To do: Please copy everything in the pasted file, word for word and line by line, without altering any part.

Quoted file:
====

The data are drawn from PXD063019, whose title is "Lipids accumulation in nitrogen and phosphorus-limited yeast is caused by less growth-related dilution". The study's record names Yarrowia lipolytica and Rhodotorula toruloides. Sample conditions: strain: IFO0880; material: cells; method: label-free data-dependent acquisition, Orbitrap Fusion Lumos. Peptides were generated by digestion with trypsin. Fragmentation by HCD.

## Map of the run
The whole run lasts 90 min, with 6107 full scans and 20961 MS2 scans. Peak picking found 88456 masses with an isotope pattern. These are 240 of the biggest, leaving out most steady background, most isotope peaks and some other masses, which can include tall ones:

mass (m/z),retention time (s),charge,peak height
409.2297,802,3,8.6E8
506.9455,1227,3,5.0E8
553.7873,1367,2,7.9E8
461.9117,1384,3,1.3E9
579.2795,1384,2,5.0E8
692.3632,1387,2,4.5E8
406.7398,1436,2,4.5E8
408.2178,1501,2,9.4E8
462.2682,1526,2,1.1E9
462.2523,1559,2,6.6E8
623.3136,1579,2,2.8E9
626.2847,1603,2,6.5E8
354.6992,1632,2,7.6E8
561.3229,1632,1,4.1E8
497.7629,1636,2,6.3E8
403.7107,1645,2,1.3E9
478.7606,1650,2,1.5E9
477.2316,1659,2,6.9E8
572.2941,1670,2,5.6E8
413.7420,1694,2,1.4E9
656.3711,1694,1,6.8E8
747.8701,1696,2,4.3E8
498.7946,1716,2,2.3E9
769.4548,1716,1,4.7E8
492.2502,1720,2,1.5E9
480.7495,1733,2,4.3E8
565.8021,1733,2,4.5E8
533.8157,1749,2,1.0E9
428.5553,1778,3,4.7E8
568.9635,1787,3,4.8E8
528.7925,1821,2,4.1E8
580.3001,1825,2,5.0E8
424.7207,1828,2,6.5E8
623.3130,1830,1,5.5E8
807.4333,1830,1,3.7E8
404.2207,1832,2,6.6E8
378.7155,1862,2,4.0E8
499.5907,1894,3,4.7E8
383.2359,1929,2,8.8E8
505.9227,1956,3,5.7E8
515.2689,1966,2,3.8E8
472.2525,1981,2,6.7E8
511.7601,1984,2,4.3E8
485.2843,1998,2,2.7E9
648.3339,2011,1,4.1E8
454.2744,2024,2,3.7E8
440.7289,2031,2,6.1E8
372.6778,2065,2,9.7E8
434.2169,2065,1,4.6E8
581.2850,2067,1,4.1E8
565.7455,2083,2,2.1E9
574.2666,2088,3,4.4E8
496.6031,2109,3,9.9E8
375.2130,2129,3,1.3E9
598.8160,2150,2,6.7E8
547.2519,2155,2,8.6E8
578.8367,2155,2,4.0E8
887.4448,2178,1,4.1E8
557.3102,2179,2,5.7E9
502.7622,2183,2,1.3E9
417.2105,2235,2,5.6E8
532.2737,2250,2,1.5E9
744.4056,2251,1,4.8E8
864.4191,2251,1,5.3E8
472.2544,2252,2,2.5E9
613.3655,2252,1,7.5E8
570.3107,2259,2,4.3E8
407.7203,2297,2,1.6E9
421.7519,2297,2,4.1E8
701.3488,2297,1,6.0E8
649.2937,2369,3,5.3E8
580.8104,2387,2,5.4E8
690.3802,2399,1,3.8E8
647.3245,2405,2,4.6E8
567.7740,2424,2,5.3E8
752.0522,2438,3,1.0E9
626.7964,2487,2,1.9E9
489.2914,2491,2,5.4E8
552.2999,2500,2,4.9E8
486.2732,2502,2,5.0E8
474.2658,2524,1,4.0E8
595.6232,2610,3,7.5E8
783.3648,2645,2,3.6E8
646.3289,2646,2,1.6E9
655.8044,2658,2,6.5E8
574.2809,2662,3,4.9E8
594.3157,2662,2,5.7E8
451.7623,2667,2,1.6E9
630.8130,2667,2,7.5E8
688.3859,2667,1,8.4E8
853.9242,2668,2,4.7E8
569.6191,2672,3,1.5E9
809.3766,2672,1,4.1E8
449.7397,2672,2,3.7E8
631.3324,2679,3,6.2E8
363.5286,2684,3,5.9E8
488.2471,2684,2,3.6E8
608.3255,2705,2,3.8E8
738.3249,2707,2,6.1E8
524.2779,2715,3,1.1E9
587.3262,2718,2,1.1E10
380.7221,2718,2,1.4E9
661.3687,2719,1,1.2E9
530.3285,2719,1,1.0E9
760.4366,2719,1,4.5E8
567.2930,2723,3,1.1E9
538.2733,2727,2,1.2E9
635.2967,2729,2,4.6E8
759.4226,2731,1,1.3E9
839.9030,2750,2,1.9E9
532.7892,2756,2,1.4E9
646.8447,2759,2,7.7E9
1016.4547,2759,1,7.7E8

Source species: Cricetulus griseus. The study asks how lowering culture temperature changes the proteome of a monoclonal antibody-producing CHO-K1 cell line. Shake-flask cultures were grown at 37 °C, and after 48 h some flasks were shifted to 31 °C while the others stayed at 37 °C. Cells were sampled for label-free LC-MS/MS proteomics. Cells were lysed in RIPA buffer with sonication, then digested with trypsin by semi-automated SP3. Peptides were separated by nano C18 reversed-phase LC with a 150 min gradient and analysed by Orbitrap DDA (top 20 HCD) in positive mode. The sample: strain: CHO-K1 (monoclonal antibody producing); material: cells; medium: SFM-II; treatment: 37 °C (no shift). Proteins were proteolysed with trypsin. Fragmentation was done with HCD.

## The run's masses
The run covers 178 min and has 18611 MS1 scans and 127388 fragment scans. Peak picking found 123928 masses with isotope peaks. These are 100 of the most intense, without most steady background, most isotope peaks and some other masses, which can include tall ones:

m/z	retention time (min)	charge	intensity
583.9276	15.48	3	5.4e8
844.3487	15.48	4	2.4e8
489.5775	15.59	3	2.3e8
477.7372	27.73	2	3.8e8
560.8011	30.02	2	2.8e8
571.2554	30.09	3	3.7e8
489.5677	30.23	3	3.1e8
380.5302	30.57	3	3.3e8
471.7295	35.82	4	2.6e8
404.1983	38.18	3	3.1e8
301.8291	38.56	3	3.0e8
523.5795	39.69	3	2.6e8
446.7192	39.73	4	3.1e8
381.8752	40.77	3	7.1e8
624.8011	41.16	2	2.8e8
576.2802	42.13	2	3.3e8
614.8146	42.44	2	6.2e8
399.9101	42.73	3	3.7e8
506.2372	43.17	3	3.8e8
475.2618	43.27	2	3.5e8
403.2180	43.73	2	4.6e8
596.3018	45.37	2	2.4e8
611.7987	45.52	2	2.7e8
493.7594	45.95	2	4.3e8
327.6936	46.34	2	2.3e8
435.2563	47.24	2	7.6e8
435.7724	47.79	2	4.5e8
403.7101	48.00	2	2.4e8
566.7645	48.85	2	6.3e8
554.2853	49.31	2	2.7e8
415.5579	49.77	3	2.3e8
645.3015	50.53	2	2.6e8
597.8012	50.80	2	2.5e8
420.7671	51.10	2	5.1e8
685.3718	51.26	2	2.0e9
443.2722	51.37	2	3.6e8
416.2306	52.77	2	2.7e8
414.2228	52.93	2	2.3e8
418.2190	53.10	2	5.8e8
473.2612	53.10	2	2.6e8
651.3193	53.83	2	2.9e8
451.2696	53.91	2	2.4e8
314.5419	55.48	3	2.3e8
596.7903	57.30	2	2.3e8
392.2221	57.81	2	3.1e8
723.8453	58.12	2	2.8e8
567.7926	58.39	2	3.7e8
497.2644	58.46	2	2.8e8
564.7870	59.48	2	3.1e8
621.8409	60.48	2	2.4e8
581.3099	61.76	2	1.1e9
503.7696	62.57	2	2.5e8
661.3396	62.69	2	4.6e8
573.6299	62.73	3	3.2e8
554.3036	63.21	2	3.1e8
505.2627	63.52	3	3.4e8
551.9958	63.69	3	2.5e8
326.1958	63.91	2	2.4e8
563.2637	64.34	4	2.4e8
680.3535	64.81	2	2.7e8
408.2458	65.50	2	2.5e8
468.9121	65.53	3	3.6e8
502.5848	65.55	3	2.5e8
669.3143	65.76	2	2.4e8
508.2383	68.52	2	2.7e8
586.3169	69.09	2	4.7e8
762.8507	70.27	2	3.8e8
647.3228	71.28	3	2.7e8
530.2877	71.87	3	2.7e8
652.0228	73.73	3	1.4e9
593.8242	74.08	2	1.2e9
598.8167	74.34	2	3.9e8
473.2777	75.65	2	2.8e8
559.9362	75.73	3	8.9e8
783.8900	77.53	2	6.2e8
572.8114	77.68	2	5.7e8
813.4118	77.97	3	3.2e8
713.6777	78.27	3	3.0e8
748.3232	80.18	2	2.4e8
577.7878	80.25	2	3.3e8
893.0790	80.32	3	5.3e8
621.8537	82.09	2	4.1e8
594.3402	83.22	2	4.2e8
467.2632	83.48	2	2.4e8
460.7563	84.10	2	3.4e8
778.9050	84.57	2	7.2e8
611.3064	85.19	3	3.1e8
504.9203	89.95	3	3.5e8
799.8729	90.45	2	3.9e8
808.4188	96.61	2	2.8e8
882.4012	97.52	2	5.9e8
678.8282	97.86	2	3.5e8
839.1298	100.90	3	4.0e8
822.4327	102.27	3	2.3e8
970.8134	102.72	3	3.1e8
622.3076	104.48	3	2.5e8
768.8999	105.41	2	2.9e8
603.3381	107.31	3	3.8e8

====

The data are drawn from PXD063019, whose title is "Lipids accumulation in nitrogen and phosphorus-limited yeast is caused by less growth-related dilution". The study's record names Yarrowia lipolytica and Rhodotorula toruloides. Sample conditions: strain: IFO0880; material: cells; method: label-free data-dependent acquisition, Orbitrap Fusion Lumos. Peptides were generated by digestion with trypsin. Fragmentation by HCD.

## Map of the run
The whole run lasts 90 min, with 6107 full scans and 20961 MS2 scans. Peak picking found 88456 masses with an isotope pattern. These are 240 of the biggest, leaving out most steady background, most isotope peaks and some other masses, which can include tall ones:

mass (m/z),retention time (s),charge,peak height
409.2297,802,3,8.6E8
506.9455,1227,3,5.0E8
553.7873,1367,2,7.9E8
461.9117,1384,3,1.3E9
579.2795,1384,2,5.0E8
692.3632,1387,2,4.5E8
406.7398,1436,2,4.5E8
408.2178,1501,2,9.4E8
462.2682,1526,2,1.1E9
462.2523,1559,2,6.6E8
623.3136,1579,2,2.8E9
626.2847,1603,2,6.5E8
354.6992,1632,2,7.6E8
561.3229,1632,1,4.1E8
497.7629,1636,2,6.3E8
403.7107,1645,2,1.3E9
478.7606,1650,2,1.5E9
477.2316,1659,2,6.9E8
572.2941,1670,2,5.6E8
413.7420,1694,2,1.4E9
656.3711,1694,1,6.8E8
747.8701,1696,2,4.3E8
498.7946,1716,2,2.3E9
769.4548,1716,1,4.7E8
492.2502,1720,2,1.5E9
480.7495,1733,2,4.3E8
565.8021,1733,2,4.5E8
533.8157,1749,2,1.0E9
428.5553,1778,3,4.7E8
568.9635,1787,3,4.8E8
528.7925,1821,2,4.1E8
580.3001,1825,2,5.0E8
424.7207,1828,2,6.5E8
623.3130,1830,1,5.5E8
807.4333,1830,1,3.7E8
404.2207,1832,2,6.6E8
378.7155,1862,2,4.0E8
499.5907,1894,3,4.7E8
383.2359,1929,2,8.8E8
505.9227,1956,3,5.7E8
515.2689,1966,2,3.8E8
472.2525,1981,2,6.7E8
511.7601,1984,2,4.3E8
485.2843,1998,2,2.7E9
648.3339,2011,1,4.1E8
454.2744,2024,2,3.7E8
440.7289,2031,2,6.1E8
372.6778,2065,2,9.7E8
434.2169,2065,1,4.6E8
581.2850,2067,1,4.1E8
565.7455,2083,2,2.1E9
574.2666,2088,3,4.4E8
496.6031,2109,3,9.9E8
375.2130,2129,3,1.3E9
598.8160,2150,2,6.7E8
547.2519,2155,2,8.6E8
578.8367,2155,2,4.0E8
887.4448,2178,1,4.1E8
557.3102,2179,2,5.7E9
502.7622,2183,2,1.3E9
417.2105,2235,2,5.6E8
532.2737,2250,2,1.5E9
744.4056,2251,1,4.8E8
864.4191,2251,1,5.3E8
472.2544,2252,2,2.5E9
613.3655,2252,1,7.5E8
570.3107,2259,2,4.3E8
407.7203,2297,2,1.6E9
421.7519,2297,2,4.1E8
701.3488,2297,1,6.0E8
649.2937,2369,3,5.3E8
580.8104,2387,2,5.4E8
690.3802,2399,1,3.8E8
647.3245,2405,2,4.6E8
567.7740,2424,2,5.3E8
752.0522,2438,3,1.0E9
626.7964,2487,2,1.9E9
489.2914,2491,2,5.4E8
552.2999,2500,2,4.9E8
486.2732,2502,2,5.0E8
474.2658,2524,1,4.0E8
595.6232,2610,3,7.5E8
783.3648,2645,2,3.6E8
646.3289,2646,2,1.6E9
655.8044,2658,2,6.5E8
574.2809,2662,3,4.9E8
594.3157,2662,2,5.7E8
451.7623,2667,2,1.6E9
630.8130,2667,2,7.5E8
688.3859,2667,1,8.4E8
853.9242,2668,2,4.7E8
569.6191,2672,3,1.5E9
809.3766,2672,1,4.1E8
449.7397,2672,2,3.7E8
631.3324,2679,3,6.2E8
363.5286,2684,3,5.9E8
488.2471,2684,2,3.6E8
608.3255,2705,2,3.8E8
738.3249,2707,2,6.1E8
524.2779,2715,3,1.1E9
587.3262,2718,2,1.1E10
380.7221,2718,2,1.4E9
661.3687,2719,1,1.2E9
530.3285,2719,1,1.0E9
760.4366,2719,1,4.5E8
567.2930,2723,3,1.1E9
538.2733,2727,2,1.2E9
635.2967,2729,2,4.6E8
759.4226,2731,1,1.3E9
839.9030,2750,2,1.9E9
532.7892,2756,2,1.4E9
646.8447,2759,2,7.7E9
1016.4547,2759,1,7.7E8

Source species: Cricetulus griseus. The study asks how lowering culture temperature changes the proteome of a monoclonal antibody-producing CHO-K1 cell line. Shake-flask cultures were grown at 37 °C, and after 48 h some flasks were shifted to 31 °C while the others stayed at 37 °C. Cells were sampled for label-free LC-MS/MS proteomics. Cells were lysed in RIPA buffer with sonication, then digested with trypsin by semi-automated SP3. Peptides were separated by nano C18 reversed-phase LC with a 150 min gradient and analysed by Orbitrap DDA (top 20 HCD) in positive mode. The sample: strain: CHO-K1 (monoclonal antibody producing); material: cells; medium: SFM-II; treatment: 37 °C (no shift). Proteins were proteolysed with trypsin. Fragmentation was done with HCD.

## The run's masses
The run covers 178 min and has 18611 MS1 scans and 127388 fragment scans. Peak picking found 123928 masses with isotope peaks. These are 100 of the most intense, without most steady background, most isotope peaks and some other masses, which can include tall ones:

m/z	retention time (min)	charge	intensity
583.9276	15.48	3	5.4e8
844.3487	15.48	4	2.4e8
489.5775	15.59	3	2.3e8
477.7372	27.73	2	3.8e8
560.8011	30.02	2	2.8e8
571.2554	30.09	3	3.7e8
489.5677	30.23	3	3.1e8
380.5302	30.57	3	3.3e8
471.7295	35.82	4	2.6e8
404.1983	38.18	3	3.1e8
301.8291	38.56	3	3.0e8
523.5795	39.69	3	2.6e8
446.7192	39.73	4	3.1e8
381.8752	40.77	3	7.1e8
624.8011	41.16	2	2.8e8
576.2802	42.13	2	3.3e8
614.8146	42.44	2	6.2e8
399.9101	42.73	3	3.7e8
506.2372	43.17	3	3.8e8
475.2618	43.27	2	3.5e8
403.2180	43.73	2	4.6e8
596.3018	45.37	2	2.4e8
611.7987	45.52	2	2.7e8
493.7594	45.95	2	4.3e8
327.6936	46.34	2	2.3e8
435.2563	47.24	2	7.6e8
435.7724	47.79	2	4.5e8
403.7101	48.00	2	2.4e8
566.7645	48.85	2	6.3e8
554.2853	49.31	2	2.7e8
415.5579	49.77	3	2.3e8
645.3015	50.53	2	2.6e8
597.8012	50.80	2	2.5e8
420.7671	51.10	2	5.1e8
685.3718	51.26	2	2.0e9
443.2722	51.37	2	3.6e8
416.2306	52.77	2	2.7e8
414.2228	52.93	2	2.3e8
418.2190	53.10	2	5.8e8
473.2612	53.10	2	2.6e8
651.3193	53.83	2	2.9e8
451.2696	53.91	2	2.4e8
314.5419	55.48	3	2.3e8
596.7903	57.30	2	2.3e8
392.2221	57.81	2	3.1e8
723.8453	58.12	2	2.8e8
567.7926	58.39	2	3.7e8
497.2644	58.46	2	2.8e8
564.7870	59.48	2	3.1e8
621.8409	60.48	2	2.4e8
581.3099	61.76	2	1.1e9
503.7696	62.57	2	2.5e8
661.3396	62.69	2	4.6e8
573.6299	62.73	3	3.2e8
554.3036	63.21	2	3.1e8
505.2627	63.52	3	3.4e8
551.9958	63.69	3	2.5e8
326.1958	63.91	2	2.4e8
563.2637	64.34	4	2.4e8
680.3535	64.81	2	2.7e8
408.2458	65.50	2	2.5e8
468.9121	65.53	3	3.6e8
502.5848	65.55	3	2.5e8
669.3143	65.76	2	2.4e8
508.2383	68.52	2	2.7e8
586.3169	69.09	2	4.7e8
762.8507	70.27	2	3.8e8
647.3228	71.28	3	2.7e8
530.2877	71.87	3	2.7e8
652.0228	73.73	3	1.4e9
593.8242	74.08	2	1.2e9
598.8167	74.34	2	3.9e8
473.2777	75.65	2	2.8e8
559.9362	75.73	3	8.9e8
783.8900	77.53	2	6.2e8
572.8114	77.68	2	5.7e8
813.4118	77.97	3	3.2e8
713.6777	78.27	3	3.0e8
748.3232	80.18	2	2.4e8
577.7878	80.25	2	3.3e8
893.0790	80.32	3	5.3e8
621.8537	82.09	2	4.1e8
594.3402	83.22	2	4.2e8
467.2632	83.48	2	2.4e8
460.7563	84.10	2	3.4e8
778.9050	84.57	2	7.2e8
611.3064	85.19	3	3.1e8
504.9203	89.95	3	3.5e8
799.8729	90.45	2	3.9e8
808.4188	96.61	2	2.8e8
882.4012	97.52	2	5.9e8
678.8282	97.86	2	3.5e8
839.1298	100.90	3	4.0e8
822.4327	102.27	3	2.3e8
970.8134	102.72	3	3.1e8
622.3076	104.48	3	2.5e8
768.8999	105.41	2	2.9e8
603.3381	107.31	3	3.8e8